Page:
“Remember when people would try to set up shop in there to nail people going west?” the Biker asked, looking at the building ahead.

“Yeah, geniuses. As if Duty would let that fly so close to home.”

“I heard Duty didn’t shut them down, it was just one stalker.”

“I heard that, too. Not sure I believe it. Ancient history either way.”


We reached the building, and held up outside a crumbling hole that appeared to be the entrance. “All right,” said the Biker. “I’ll take point. You get the rear.”


He brought up his 870, flicking on the flashlight taped to the barrel. I followed him through the hole, and Ever followed me with scarcely a rustle. The floor was dirt and gravel; the walls were ancient brick. The structure was entirely bare, save for a liberal sprinkling of casings on the ground. We clinked through at a cautious pace, the Biker’s flashlight illuminating the corridor ahead. This was it – this was what it was like to stalk in the Ukraine. I glanced back at Ever, and couldn’t even see him in the gloom.

The hallway terminated in another broken wall, and the Biker flattened himself against the bricks by the gap, switching off his light. Gray daylight spilled into the corridor ahead. Ever materialized out of the darkness at my side.

“How’s it look?”

“Looks clear.” The Biker shouldered his shotgun, and drew out a pair of digital rangefinders. He leaned out, scanning. “I got nothing,” he said. “Go.”

I stepped aside as Ever moved quietly past me, his over-under pointed at the ground. The Biker stepped back, and Ever took his place by the gap. He leaned into the light briefly, then moved out, bringing his weapon to his shoulder. I hastened to follow, emerging blinking into the light. It wasn’t so much a train yard as a train graveyard.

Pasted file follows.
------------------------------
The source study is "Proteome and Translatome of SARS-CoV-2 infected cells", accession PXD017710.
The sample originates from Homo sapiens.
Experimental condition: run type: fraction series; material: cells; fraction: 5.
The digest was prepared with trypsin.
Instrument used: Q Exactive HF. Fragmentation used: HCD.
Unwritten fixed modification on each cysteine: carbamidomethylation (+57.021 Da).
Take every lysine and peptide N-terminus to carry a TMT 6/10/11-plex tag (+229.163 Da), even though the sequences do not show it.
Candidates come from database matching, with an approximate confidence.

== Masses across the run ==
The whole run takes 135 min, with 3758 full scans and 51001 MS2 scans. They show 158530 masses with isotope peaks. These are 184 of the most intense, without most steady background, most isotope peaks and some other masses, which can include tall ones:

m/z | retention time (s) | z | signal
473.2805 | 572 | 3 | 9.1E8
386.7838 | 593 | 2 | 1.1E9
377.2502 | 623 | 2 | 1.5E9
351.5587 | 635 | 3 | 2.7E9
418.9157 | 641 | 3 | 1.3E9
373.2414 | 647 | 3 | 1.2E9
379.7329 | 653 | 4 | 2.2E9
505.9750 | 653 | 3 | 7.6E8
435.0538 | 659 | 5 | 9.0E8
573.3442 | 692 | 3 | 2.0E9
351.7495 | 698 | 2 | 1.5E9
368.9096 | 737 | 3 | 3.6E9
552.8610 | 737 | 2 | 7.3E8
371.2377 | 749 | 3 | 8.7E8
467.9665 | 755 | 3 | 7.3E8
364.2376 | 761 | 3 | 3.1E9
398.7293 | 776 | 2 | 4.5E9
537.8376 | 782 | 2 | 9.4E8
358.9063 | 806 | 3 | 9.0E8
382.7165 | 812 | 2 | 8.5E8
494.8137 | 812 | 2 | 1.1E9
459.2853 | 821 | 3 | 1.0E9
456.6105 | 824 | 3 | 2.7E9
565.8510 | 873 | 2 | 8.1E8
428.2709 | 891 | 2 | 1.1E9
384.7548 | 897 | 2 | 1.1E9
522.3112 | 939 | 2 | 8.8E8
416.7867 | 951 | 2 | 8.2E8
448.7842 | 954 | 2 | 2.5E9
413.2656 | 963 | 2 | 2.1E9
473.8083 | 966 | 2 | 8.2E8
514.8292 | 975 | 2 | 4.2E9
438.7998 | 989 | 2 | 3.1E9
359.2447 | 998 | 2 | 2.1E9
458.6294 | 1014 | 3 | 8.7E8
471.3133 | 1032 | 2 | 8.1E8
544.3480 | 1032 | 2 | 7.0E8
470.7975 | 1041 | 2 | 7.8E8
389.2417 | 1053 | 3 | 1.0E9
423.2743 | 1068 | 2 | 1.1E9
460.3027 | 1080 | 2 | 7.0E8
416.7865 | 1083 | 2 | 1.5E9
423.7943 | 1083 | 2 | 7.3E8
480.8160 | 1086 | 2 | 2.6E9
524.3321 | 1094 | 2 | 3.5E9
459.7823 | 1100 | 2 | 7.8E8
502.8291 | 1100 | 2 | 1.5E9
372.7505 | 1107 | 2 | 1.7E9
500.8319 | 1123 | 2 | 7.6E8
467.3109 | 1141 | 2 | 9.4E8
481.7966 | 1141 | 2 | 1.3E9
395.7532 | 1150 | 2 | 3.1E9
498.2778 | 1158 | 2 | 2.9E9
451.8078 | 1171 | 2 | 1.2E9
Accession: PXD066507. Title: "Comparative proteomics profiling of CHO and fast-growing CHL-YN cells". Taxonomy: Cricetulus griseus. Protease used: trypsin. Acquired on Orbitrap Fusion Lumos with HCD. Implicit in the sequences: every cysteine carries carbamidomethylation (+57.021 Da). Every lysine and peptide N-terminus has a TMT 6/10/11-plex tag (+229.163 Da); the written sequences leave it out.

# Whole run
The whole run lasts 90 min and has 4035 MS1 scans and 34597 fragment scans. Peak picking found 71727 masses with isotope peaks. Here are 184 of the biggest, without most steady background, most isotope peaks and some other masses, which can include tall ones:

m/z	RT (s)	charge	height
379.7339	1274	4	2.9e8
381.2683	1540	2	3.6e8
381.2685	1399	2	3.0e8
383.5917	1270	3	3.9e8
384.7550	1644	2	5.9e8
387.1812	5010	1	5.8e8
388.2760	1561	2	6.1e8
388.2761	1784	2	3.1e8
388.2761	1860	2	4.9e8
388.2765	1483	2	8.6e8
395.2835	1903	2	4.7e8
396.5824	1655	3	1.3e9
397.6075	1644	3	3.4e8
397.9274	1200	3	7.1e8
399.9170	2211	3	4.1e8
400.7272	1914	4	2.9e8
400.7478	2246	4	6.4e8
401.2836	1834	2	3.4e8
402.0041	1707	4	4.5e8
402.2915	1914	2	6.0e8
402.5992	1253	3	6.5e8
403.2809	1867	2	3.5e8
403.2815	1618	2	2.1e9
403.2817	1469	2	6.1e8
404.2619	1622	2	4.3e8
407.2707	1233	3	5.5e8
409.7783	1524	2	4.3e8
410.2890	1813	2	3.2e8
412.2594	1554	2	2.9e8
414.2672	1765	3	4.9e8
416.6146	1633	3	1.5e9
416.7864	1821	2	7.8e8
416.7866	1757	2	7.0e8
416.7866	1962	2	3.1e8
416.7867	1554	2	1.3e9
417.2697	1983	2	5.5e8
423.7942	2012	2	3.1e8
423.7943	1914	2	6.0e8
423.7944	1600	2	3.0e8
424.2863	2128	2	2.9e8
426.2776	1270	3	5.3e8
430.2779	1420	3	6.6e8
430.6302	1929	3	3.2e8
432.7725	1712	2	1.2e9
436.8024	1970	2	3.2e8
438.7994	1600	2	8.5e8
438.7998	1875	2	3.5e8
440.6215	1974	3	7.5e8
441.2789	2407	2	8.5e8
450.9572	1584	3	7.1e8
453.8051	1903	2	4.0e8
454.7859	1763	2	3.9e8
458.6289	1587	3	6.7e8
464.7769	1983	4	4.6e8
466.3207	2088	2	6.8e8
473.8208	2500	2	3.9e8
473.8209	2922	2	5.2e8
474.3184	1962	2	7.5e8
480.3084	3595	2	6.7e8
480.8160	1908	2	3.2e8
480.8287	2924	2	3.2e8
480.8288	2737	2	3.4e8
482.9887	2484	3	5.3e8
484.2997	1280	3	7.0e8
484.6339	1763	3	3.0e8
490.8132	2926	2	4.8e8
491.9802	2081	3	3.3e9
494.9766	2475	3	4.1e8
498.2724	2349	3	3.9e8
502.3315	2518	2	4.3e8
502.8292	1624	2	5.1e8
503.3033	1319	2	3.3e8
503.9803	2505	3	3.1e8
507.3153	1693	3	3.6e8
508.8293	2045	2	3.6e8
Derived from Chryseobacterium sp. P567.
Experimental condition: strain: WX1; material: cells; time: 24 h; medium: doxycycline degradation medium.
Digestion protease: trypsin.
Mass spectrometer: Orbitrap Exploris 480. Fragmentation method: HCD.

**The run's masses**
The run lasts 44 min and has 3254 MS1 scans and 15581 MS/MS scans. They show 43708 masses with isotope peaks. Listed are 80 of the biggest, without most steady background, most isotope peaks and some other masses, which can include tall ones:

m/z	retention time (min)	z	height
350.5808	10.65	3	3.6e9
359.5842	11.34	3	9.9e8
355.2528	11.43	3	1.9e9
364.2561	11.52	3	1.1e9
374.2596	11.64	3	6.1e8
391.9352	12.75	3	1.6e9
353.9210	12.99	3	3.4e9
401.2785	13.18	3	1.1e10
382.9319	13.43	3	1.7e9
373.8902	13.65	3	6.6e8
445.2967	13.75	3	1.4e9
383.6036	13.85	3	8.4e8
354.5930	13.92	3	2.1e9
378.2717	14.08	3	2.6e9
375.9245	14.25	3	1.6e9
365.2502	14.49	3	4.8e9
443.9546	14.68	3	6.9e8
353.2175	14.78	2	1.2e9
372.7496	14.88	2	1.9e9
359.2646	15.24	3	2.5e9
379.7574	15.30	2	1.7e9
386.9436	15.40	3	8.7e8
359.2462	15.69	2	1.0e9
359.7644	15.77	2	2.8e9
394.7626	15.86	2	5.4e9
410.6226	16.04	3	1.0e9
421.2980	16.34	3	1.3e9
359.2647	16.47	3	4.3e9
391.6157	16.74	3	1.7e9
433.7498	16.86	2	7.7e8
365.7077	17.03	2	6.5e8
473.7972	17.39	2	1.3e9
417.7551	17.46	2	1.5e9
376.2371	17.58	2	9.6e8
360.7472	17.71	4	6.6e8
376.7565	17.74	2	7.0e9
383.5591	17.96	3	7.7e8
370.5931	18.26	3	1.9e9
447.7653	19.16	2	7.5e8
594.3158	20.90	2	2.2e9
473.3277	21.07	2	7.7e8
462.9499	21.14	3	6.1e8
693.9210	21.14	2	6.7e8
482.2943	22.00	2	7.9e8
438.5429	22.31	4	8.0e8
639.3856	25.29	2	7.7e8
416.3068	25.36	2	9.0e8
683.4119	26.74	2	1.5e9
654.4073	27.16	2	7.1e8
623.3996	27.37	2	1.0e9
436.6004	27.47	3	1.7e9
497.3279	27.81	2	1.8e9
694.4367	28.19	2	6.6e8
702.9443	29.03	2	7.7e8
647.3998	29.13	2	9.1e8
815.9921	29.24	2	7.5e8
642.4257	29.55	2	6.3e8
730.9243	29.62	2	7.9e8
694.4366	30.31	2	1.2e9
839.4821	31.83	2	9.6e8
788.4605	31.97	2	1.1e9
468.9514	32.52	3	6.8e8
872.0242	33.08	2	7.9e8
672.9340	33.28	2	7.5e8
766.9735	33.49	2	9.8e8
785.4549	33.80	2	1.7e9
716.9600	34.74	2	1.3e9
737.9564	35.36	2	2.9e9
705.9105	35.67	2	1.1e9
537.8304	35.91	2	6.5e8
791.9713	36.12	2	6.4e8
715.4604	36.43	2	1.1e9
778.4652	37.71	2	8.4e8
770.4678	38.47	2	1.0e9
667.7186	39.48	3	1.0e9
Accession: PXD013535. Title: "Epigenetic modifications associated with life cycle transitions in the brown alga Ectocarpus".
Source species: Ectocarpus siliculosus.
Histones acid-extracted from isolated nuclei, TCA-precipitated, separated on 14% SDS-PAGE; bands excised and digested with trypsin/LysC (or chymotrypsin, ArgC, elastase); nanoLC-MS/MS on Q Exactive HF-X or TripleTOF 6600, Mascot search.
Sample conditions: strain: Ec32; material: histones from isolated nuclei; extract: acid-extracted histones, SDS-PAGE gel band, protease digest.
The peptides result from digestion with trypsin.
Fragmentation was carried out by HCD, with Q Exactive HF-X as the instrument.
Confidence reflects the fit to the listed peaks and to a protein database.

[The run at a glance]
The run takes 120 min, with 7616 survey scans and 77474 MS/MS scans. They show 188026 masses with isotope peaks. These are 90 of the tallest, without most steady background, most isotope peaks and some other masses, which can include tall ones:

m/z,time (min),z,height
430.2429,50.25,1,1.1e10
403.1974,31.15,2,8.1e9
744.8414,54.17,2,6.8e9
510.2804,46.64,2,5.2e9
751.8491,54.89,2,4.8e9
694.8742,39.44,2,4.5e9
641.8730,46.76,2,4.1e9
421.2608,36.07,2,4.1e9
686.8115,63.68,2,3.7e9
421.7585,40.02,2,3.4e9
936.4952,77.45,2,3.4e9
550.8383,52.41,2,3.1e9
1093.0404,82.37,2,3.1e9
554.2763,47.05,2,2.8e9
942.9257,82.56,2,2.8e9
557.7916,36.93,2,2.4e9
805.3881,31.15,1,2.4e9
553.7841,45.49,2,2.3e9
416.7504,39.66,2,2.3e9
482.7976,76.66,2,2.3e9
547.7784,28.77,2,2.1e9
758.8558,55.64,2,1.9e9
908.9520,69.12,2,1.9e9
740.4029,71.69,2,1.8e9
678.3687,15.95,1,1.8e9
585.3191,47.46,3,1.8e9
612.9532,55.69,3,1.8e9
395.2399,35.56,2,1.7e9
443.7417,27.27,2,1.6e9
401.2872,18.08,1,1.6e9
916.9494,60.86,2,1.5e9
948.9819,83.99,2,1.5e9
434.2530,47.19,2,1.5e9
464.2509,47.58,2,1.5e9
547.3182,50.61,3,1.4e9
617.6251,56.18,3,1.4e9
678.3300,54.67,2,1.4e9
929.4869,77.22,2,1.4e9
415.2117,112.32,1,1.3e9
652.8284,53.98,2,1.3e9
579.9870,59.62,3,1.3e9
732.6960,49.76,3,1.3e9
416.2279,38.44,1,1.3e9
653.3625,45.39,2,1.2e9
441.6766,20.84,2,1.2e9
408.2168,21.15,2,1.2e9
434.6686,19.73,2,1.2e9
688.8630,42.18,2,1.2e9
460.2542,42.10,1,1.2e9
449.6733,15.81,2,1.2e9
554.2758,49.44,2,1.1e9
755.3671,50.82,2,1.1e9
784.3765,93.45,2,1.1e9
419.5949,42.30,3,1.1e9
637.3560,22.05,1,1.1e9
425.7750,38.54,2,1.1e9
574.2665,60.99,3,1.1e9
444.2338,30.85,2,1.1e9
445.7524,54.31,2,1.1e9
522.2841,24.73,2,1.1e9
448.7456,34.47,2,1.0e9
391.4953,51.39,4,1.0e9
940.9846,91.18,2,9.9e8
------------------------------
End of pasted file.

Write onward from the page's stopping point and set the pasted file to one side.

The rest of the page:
We rushed across a patch of open ground to take cover behind a concrete barrier. Ever and the Biker listened intently. I wasn’t sure what they were expecting; all I could hear was the groan of decaying metal in the breeze. There were wind chimes out there somewhere. Ever peered over the barrier, then ducked back.

“So if Duty’s coming through here, chaps mind their own business, they’d probably come in the open, right?” he asked.

“You’d think so, but it was only half a squad – maybe they didn’t want to try their luck,” the Biker countered.

“Let’s start with the north side.”


And we were on the move again, Ever and the Biker seamlessly falling into a simple one-two cover. Moving happens to be my specialty, so I didn’t feel like baggage, but there have been times in my life that I’ve been more useful than I was then. Gargantuan, industrial structures ringed the yard on all sides, anywhere from six to ten stories high. I noticed that the guys seemed to keep to the northern side of most cover.

“What’s down there?” I whispered, jerking a thumb in the direction that they were clearly avoiding.

“There’s a parking garage – sometimes mercs will get up there with rifles and take stalkers out, just for loot.” The Biker leaned out to check the next stretch. “They generally don’t shoot at Duty, though.”

“Well, we’re working for Duty.”

“How would they know that?”